Set at the base of the mountains that sit high above Taos, N.M., is the ancient home of the Taos Pueblo people. Northern New Mexico is home to 19 Pueblos, and Taos just might be the most famous because of its ancestral home. Taos Pueblo is the only inhabited property in the world listed on the UNESCO World Heritage site. And after spending a morning there exploring its beauty, listening to its people, and getting a tiny glimpse at their lives, it’s hard to leave this ancient land not in awe on so many levels.
As we drove north from our apartment just off the Taos Plaza, I was anxious for the visit. It’s hard to explain, really, but visiting Taos Pueblo had me a tiny bit nervous. I didn’t know what to expect. We would be visiting someone’s home. Would it be 20 people, 200, 1,000? I had no clue. And would we be just tolerated visitors, people walking around a sacred place who really didn’t belong?
The moment we pulled into the parking lot, any of those thoughts were erased with the friendly welcome by the man directing traffic. The woman working at the ticket office recognized our son from the restaurant in Taos the previous evening. Everyone we encountered inside Taos Pueblo was friendly: our tour guide, random shopkeepers, and random people we passed walking.
Then there was Mary Winters. Mary runs a cafe out of her family’s home in the Pueblo. We enjoyed New Mexicon Pinion coffee and the best breakfast burrito I’ve ever had.
Mary’s little cafe had a few tables scattered about and a warm fire burning near the front door. We had a long conversation with her. She told us about her wonderful great-aunt who she had received the home at Taos Pueblo from, and she was especially proud of her sister, Patricia Michaels, a contestant on Season 11 of “Project Runway.”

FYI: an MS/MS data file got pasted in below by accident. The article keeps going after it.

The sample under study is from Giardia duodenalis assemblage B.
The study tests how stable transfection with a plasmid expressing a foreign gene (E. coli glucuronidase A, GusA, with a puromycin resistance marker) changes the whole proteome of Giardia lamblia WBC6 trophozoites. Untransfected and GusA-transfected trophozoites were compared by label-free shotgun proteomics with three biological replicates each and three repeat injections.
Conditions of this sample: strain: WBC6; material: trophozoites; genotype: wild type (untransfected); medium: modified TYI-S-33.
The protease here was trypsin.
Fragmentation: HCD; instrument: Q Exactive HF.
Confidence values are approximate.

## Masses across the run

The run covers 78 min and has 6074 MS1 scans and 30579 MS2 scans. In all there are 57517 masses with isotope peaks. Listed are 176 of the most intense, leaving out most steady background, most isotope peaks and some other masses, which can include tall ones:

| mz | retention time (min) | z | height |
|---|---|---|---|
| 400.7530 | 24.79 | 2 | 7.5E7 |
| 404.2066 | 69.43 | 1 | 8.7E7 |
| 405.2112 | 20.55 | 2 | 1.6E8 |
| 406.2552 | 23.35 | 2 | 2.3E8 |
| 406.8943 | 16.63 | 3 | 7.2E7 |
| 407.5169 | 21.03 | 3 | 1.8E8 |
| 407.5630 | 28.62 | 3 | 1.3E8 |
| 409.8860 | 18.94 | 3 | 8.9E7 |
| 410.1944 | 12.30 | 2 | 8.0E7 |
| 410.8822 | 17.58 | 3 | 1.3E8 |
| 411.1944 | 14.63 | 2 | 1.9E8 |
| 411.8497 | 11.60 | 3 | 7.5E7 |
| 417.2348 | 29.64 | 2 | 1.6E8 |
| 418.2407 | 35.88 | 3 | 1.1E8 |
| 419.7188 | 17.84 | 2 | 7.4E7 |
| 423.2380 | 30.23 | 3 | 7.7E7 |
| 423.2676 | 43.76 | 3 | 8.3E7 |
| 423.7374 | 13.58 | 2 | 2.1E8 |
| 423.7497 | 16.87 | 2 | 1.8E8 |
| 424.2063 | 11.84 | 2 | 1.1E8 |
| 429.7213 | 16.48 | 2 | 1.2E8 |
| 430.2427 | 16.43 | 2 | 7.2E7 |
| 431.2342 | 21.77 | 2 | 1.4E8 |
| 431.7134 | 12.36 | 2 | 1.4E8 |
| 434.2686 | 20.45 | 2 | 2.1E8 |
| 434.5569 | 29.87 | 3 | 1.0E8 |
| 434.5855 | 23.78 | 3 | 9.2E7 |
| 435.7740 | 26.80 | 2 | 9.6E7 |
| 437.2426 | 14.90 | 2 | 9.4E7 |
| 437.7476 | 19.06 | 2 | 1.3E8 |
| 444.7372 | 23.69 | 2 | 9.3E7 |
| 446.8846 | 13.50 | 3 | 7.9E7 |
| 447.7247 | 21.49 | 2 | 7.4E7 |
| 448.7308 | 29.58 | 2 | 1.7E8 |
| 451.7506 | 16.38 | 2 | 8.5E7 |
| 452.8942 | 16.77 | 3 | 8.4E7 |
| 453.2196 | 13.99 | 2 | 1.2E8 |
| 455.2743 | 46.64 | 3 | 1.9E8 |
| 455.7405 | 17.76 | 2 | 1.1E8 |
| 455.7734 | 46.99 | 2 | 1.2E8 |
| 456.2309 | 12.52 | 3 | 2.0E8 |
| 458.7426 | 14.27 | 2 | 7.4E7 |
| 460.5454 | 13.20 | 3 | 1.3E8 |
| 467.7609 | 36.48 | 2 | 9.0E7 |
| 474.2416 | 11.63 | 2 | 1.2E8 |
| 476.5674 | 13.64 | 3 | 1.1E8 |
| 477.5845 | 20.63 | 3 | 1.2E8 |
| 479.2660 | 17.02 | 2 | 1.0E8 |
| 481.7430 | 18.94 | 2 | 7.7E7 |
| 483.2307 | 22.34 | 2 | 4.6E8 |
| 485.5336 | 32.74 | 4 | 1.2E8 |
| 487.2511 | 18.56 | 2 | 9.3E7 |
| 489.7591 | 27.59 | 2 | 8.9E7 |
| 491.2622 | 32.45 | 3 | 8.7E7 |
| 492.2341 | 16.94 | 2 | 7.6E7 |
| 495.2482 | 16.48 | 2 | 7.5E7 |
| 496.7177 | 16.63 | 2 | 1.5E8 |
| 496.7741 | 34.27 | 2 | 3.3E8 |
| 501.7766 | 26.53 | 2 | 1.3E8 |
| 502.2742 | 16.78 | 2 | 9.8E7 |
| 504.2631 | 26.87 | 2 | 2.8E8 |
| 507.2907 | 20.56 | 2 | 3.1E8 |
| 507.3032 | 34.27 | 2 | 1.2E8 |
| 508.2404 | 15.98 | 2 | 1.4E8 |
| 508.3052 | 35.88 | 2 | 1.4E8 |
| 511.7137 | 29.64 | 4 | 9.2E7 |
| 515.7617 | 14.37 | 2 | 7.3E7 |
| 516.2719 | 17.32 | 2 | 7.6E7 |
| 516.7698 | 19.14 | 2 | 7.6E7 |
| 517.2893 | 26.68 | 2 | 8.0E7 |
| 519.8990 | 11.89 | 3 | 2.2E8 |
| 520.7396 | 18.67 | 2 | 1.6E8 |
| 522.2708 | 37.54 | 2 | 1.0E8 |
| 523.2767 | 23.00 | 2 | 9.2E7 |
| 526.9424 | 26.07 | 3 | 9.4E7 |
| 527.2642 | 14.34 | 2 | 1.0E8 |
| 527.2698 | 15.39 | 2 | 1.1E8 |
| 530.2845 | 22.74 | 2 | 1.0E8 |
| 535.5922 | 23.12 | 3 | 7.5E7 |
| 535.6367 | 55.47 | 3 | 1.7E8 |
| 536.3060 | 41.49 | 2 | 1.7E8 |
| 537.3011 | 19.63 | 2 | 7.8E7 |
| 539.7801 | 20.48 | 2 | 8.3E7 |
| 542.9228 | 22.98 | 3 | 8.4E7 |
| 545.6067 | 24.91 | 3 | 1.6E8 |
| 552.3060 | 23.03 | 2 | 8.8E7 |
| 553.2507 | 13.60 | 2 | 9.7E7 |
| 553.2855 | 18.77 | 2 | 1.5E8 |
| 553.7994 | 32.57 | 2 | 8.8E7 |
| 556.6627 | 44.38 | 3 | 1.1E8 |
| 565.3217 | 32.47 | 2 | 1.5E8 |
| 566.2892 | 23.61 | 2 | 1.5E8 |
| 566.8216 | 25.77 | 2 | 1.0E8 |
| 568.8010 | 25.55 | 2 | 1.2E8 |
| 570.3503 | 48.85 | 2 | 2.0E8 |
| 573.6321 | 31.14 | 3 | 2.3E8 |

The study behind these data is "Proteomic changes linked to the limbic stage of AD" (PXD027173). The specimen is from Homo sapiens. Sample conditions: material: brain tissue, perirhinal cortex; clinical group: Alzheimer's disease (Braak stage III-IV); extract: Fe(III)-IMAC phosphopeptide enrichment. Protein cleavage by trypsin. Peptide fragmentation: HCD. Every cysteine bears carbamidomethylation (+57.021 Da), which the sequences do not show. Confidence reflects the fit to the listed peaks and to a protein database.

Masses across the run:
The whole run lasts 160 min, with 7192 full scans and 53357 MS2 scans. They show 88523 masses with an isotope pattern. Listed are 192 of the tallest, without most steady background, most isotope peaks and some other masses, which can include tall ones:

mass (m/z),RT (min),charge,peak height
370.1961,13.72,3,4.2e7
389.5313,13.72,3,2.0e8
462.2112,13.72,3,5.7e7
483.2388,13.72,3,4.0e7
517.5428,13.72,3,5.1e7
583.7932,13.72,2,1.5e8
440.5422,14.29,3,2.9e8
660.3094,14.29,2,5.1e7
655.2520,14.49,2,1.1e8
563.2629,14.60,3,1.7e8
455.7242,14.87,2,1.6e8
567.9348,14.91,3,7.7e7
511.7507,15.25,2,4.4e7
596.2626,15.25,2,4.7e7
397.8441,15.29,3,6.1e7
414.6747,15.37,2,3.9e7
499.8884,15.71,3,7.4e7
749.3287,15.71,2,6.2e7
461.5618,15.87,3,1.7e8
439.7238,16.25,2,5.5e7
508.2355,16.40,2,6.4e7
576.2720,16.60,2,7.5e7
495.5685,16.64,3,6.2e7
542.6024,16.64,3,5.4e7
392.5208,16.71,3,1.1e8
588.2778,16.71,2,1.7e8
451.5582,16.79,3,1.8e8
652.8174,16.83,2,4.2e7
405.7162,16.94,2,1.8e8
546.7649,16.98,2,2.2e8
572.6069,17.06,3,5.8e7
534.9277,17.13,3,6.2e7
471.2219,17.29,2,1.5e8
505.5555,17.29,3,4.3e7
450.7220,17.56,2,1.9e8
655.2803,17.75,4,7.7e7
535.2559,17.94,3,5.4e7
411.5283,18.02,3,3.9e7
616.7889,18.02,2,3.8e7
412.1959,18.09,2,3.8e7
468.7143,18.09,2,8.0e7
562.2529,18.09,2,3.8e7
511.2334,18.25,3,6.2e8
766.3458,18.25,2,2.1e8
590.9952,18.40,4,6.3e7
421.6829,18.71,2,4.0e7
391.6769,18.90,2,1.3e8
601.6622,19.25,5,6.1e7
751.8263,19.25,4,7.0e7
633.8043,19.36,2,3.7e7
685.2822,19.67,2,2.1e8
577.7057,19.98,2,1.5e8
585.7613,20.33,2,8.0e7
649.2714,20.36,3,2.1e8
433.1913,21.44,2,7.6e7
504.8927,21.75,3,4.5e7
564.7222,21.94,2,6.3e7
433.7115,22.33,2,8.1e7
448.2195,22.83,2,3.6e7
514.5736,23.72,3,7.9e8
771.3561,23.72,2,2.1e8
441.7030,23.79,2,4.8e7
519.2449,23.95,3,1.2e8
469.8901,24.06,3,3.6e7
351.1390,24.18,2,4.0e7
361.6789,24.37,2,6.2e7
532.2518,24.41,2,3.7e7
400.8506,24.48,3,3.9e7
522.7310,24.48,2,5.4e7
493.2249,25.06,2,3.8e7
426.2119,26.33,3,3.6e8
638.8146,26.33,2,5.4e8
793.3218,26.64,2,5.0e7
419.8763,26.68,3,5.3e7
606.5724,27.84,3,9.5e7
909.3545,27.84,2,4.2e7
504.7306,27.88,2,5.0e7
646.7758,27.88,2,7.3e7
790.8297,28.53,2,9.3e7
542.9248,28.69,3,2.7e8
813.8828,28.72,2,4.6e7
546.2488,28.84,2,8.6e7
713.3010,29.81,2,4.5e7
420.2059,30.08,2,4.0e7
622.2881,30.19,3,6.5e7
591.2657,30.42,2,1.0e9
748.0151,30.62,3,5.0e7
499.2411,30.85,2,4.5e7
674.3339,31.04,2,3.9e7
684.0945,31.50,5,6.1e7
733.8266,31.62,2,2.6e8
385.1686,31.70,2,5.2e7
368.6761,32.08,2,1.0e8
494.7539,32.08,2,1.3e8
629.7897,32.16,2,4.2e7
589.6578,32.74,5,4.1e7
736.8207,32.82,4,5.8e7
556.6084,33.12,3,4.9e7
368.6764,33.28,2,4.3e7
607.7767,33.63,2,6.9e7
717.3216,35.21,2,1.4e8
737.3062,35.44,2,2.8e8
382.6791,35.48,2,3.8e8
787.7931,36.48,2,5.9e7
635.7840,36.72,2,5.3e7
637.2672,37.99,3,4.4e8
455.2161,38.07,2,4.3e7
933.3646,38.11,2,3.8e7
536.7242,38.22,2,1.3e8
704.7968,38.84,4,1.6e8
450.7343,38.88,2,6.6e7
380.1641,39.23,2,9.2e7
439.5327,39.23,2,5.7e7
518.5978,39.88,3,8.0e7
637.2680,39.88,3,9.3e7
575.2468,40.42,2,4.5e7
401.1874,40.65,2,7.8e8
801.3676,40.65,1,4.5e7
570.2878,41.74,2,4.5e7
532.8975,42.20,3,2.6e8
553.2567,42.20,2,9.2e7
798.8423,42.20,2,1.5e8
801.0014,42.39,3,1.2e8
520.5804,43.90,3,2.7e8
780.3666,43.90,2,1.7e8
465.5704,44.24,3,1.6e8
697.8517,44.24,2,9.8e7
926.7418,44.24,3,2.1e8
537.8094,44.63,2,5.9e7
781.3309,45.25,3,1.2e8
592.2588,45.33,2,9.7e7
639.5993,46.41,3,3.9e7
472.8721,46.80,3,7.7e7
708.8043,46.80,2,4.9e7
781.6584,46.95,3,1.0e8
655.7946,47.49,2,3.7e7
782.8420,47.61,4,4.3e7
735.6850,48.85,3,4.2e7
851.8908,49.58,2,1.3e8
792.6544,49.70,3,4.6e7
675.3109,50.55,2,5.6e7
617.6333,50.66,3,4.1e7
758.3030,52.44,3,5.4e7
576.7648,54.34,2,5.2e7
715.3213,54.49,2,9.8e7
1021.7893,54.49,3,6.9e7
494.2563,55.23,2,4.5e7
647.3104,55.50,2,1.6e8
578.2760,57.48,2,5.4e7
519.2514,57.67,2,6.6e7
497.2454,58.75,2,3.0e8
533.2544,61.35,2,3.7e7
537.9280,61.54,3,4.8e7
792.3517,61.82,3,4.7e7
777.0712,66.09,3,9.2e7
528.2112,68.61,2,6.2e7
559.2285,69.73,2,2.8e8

Tours aren’t necessary, but they are free, and recommended. Our tour began outside the San Geronimo Chapel, the newest structure in Taos Pueblo, built in 1850. Because of how sacred the church is, no photography is allowed inside. But take my word for it: the interior is beautiful. Pueblo Indians practice Catholicism as well as the ancient Native religion.
The tour continues outside, where we are taken by some of the buildings (many on the north side seem to be off limits) and directed to the old church on the west side of the village that was destroyed in the Mexican-American War in 1847. The church remains as it was because it’s the final resting place of several Indians who were burned alive in the structure.
As the tour proceeds through the village, we learn about the history of the people and the adobe structures.
We see how they still bake foods in the traditional horno ovens outside.
It’s said that the Taos Pueblo has been lived in for some 1,000 years. The tour eventually ends just across from the historic center of the Taos Pueblo where we are left to roam the village freely.
We were welcomed by some of the village’s dogs near the river. There were several running around, but I couldn’t get enough of this beautiful Labrador mother.
And the river that runs through the village is vital. This is where the people get their drinking water. And I can see why.
As we wandered along the south side of the river, we made our way into a beautiful gallery filled with local art.
While our son played outside, we had a long conversation with the shop’s owner about the land and its meaning to the people. The people of Taos Pueblo don’t just love the land because it’s the trendy thing to do. It’s their responsibility. I got the sense that these people treat the Earth and all of nature with absolute reverence.
Many of the “homes,” by the way, today aren’t lived in on a continuous basis. Mary, for example, recently turned what had been her great-aunt’s home into the cafe. Mary and her family live away from Taos Pueblo; many homeowners do, in fact. But about 150 people still live inside the village.
The homes stay in the families and are passed down through generations. Some families keep the homes as gathering places, others run little shops or other businesses — like Mary’s cafe. And, yes, there are homes inside Taos Pueblo that are lived in.
We could have spent about 30 minutes at Taos Pueblo and left satisfied that we got a taste of this ancient place. But we spent a few hours there, certainly time well spent. Getting to know some of the people of Taos Pueblo made the journey a real experience.